Due to technological advancements that have occurred over the past decade, there has been an increase in radiology careers which basically focus on medical imaging. To facilitate this kind of imaging, modern equipments which utilize technologies such as magnetic imaging, digital imagery and radioactive materials are applied. With the imaging results obtained through radiologists, doctors are able to diagnose different diseases more accurately and in a less invasive manner. So what is a radiologist’s job description?
Radiologist Job Description
Radiologists are physicians who performs and interprets diagnostic imaging tests and interventional procedures or treatments that involve the use of X-ray, ultrasound, and magnetic resonance imaging equipment. People often confuse between radiologists and radiologic technologists/radiology technicians, though there is a clear distinction between these two: technicians carry out the process of obtaining the images whereas radiologists take charge of interpreting the results. After the images are interpreted, the information is used by other medical professionals in diagnosing the patient and developing a suitable treatment plan.
Radiological procedures are generally carried out for medical purposes, though they may also be used in conducting comprehensive image guided processes that help in treating cardiovascular disease among other health issues. While radiologists do not provide treatment, they work together with surgeons, physicians and other professionals in the medical field. Other medical occupations call for frequent interaction with patients, but radiologists mostly work in their office, and collaborate with other healthcare professionals while dealing less directly with the patients.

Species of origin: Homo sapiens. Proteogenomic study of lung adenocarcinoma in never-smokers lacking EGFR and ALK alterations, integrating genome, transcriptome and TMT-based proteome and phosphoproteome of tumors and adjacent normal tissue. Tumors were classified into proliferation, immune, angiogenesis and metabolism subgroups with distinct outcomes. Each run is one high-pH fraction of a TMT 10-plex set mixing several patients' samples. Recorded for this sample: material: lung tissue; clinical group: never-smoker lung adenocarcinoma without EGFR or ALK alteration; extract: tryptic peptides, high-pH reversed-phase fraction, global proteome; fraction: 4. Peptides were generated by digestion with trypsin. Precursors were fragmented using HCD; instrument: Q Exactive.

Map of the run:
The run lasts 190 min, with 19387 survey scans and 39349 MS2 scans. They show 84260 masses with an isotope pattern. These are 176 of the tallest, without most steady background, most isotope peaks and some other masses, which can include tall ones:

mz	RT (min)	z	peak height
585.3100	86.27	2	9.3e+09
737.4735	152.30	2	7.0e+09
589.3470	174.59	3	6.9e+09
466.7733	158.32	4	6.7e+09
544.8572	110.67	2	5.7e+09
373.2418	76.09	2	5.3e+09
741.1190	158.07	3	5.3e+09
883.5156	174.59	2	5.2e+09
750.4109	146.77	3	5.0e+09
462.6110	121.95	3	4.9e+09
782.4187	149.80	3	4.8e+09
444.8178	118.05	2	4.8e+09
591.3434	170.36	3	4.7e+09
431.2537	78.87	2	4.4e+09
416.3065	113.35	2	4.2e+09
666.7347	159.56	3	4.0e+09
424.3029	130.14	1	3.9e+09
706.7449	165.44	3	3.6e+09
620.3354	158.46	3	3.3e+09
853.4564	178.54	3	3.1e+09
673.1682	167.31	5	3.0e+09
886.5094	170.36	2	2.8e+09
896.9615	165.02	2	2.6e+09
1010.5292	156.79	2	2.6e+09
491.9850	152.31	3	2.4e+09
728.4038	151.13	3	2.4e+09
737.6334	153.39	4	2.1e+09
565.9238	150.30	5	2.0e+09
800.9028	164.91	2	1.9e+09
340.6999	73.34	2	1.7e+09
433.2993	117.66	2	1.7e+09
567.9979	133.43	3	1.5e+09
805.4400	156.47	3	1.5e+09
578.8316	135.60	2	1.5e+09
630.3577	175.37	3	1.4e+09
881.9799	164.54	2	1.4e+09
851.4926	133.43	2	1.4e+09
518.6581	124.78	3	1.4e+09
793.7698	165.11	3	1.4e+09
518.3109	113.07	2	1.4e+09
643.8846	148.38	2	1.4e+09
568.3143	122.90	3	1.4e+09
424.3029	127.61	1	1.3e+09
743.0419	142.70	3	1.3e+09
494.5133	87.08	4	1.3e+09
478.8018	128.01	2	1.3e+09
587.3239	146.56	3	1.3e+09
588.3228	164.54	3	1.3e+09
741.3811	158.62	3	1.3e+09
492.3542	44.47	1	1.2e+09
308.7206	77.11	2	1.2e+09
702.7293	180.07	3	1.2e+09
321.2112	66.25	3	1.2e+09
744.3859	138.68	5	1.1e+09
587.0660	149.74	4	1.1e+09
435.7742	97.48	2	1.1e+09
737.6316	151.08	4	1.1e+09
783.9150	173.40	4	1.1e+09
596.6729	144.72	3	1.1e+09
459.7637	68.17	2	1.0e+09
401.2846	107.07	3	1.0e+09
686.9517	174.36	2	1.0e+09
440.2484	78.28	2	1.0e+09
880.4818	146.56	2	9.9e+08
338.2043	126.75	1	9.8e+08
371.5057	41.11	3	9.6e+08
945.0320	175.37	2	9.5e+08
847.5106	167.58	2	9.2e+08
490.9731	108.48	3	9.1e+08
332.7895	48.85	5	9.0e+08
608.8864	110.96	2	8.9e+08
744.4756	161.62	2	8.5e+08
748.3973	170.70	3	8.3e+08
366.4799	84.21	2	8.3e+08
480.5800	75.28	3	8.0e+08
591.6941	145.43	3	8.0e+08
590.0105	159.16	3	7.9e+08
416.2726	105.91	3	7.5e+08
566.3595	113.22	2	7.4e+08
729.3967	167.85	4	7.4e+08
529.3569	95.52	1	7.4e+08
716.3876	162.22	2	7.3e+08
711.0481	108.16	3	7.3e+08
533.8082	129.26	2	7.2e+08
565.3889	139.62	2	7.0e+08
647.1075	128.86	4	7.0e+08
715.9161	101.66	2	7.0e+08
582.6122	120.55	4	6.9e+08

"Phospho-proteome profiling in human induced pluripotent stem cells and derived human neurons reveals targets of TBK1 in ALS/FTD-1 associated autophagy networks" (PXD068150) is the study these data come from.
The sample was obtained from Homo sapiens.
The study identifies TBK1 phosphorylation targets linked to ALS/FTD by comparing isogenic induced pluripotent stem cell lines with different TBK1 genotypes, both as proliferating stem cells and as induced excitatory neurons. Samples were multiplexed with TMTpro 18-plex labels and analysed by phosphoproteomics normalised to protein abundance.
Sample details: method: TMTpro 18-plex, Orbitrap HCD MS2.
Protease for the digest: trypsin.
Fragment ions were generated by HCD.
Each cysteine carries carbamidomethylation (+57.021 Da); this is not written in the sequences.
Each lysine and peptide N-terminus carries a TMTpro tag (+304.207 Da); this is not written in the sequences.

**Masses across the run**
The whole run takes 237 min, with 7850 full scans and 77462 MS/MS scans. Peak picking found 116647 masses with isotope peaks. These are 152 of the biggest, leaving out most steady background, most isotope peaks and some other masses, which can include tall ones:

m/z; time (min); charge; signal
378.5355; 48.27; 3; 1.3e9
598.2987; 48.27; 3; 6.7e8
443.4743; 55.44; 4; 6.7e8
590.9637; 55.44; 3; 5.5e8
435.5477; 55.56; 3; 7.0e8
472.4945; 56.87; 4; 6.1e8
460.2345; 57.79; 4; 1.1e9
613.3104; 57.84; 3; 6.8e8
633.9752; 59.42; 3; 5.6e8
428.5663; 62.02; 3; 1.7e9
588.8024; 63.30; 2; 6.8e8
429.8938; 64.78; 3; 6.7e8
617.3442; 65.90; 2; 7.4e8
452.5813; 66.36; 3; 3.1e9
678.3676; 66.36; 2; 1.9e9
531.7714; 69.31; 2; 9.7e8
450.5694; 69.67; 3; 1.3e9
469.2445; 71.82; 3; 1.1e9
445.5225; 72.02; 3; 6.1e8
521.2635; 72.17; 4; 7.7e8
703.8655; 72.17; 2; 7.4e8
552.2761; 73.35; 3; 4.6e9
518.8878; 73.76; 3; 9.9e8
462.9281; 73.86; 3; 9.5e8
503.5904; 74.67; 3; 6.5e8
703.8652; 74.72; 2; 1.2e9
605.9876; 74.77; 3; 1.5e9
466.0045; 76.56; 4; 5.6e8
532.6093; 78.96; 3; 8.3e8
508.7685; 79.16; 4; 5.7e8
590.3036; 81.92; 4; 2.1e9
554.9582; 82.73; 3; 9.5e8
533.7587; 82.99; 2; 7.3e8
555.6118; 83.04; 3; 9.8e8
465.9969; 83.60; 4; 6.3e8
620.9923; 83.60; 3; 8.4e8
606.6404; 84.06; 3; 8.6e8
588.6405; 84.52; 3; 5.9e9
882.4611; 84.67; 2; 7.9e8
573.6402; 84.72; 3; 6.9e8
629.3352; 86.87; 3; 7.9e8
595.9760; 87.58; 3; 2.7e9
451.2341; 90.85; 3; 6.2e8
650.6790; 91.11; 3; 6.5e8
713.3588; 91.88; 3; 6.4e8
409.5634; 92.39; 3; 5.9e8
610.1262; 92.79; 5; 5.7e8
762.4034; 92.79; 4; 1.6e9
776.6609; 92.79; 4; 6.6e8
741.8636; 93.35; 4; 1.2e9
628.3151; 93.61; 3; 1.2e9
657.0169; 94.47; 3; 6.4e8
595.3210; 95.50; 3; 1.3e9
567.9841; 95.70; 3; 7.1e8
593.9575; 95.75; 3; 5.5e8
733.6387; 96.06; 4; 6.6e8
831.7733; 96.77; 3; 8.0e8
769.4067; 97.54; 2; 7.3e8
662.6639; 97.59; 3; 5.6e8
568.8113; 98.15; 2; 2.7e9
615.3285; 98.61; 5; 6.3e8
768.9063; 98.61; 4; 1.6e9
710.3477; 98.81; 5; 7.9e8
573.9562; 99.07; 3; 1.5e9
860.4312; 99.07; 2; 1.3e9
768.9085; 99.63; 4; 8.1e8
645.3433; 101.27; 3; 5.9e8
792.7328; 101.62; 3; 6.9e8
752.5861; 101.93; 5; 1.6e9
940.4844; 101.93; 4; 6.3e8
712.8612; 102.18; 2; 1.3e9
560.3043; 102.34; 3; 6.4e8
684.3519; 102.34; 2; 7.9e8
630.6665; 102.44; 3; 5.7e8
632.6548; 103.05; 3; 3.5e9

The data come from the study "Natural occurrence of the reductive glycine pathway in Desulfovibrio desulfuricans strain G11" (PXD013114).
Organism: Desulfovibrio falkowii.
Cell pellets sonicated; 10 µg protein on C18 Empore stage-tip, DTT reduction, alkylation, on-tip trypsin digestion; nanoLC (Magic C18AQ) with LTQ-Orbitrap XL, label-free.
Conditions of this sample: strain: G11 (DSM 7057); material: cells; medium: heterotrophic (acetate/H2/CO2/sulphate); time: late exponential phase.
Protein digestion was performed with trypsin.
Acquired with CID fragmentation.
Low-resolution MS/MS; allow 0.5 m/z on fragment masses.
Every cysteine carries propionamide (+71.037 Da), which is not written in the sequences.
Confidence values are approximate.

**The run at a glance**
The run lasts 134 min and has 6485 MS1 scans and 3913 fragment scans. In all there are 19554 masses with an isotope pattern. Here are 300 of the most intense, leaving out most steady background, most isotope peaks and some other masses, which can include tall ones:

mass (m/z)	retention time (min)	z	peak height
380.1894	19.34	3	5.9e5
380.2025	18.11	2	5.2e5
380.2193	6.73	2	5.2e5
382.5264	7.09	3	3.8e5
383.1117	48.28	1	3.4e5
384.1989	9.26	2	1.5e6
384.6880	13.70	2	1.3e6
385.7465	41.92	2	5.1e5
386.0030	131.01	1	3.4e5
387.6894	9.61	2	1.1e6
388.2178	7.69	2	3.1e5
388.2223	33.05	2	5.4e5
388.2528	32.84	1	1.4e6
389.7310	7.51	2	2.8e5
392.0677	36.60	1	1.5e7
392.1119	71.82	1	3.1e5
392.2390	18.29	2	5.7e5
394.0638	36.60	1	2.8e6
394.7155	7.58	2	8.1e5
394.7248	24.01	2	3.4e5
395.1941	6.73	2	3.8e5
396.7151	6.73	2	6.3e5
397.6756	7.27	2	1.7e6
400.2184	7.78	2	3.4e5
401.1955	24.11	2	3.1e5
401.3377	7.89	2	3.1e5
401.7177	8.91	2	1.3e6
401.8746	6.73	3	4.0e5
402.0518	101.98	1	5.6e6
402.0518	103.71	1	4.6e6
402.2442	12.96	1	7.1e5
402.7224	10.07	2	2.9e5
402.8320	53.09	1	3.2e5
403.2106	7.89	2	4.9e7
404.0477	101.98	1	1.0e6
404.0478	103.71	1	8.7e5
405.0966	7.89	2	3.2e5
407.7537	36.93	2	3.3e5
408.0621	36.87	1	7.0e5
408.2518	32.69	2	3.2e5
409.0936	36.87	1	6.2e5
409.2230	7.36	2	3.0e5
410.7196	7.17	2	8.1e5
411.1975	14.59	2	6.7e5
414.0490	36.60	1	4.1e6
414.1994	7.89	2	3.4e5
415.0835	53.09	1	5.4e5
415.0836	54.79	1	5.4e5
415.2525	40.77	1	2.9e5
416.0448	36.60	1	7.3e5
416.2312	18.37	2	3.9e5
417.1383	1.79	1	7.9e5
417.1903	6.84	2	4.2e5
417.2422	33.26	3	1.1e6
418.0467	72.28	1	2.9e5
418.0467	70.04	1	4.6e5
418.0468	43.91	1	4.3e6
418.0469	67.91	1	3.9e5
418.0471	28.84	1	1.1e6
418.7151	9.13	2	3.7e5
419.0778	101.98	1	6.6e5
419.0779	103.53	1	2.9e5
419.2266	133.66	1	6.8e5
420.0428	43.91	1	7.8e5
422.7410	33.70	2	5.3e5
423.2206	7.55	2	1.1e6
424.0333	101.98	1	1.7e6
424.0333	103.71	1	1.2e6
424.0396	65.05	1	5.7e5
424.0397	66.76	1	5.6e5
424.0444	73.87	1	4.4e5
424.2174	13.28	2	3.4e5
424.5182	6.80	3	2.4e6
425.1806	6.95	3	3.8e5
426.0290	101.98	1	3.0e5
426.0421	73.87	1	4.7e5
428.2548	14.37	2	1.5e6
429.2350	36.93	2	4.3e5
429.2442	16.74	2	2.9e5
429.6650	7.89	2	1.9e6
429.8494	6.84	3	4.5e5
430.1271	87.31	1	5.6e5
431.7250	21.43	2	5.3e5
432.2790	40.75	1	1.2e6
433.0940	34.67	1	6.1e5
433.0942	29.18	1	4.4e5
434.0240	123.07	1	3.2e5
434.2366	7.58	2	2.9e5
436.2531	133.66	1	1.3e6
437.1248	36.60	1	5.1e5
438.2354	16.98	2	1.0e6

Radiologists job duties include:
- Examine different images including mammograms, CT scans, x-rays, MRI scans and ultrasounds
- Read reports and record results for review by physicians
- Diagnose patient illnesses
- Recommend and discuss treatment options with other physicians
- Work alongside radiologic technologists/radiology technicians and other health professionals in administering treatment
- Examine patients and record medical histories,
- They may at times prescribe medication and carry out other duties of a regular physician
- Administer nuclear medicine, oncology, or other radiation techniques to treat patients with illnesses or diseases
Although the normal medical personnel have to be physically present to perform their duties, radiologists enjoy more flexibility in their work. They can read scans from wherever they are through computers connected to the hospital networks. Also, since they carry out a lot of their work on computers, in most cases, they never have to report for work in the late night hours like other physicians. Even so, these professionals still need to be at the work site on either part time or full time basis as required by their employers.
Types of Radiology
There are three types of radiology – diagnostic, interventional and therapeutic (called radiation oncology).
Diagnostic imaging utilizes plain X-ray radiology, computerised tomography (CT), magnetic resonance imaging (MRI), ultrasound and nuclear medicine imaging techniques to procure images. These images are interpreted to aid in disease diagnoses.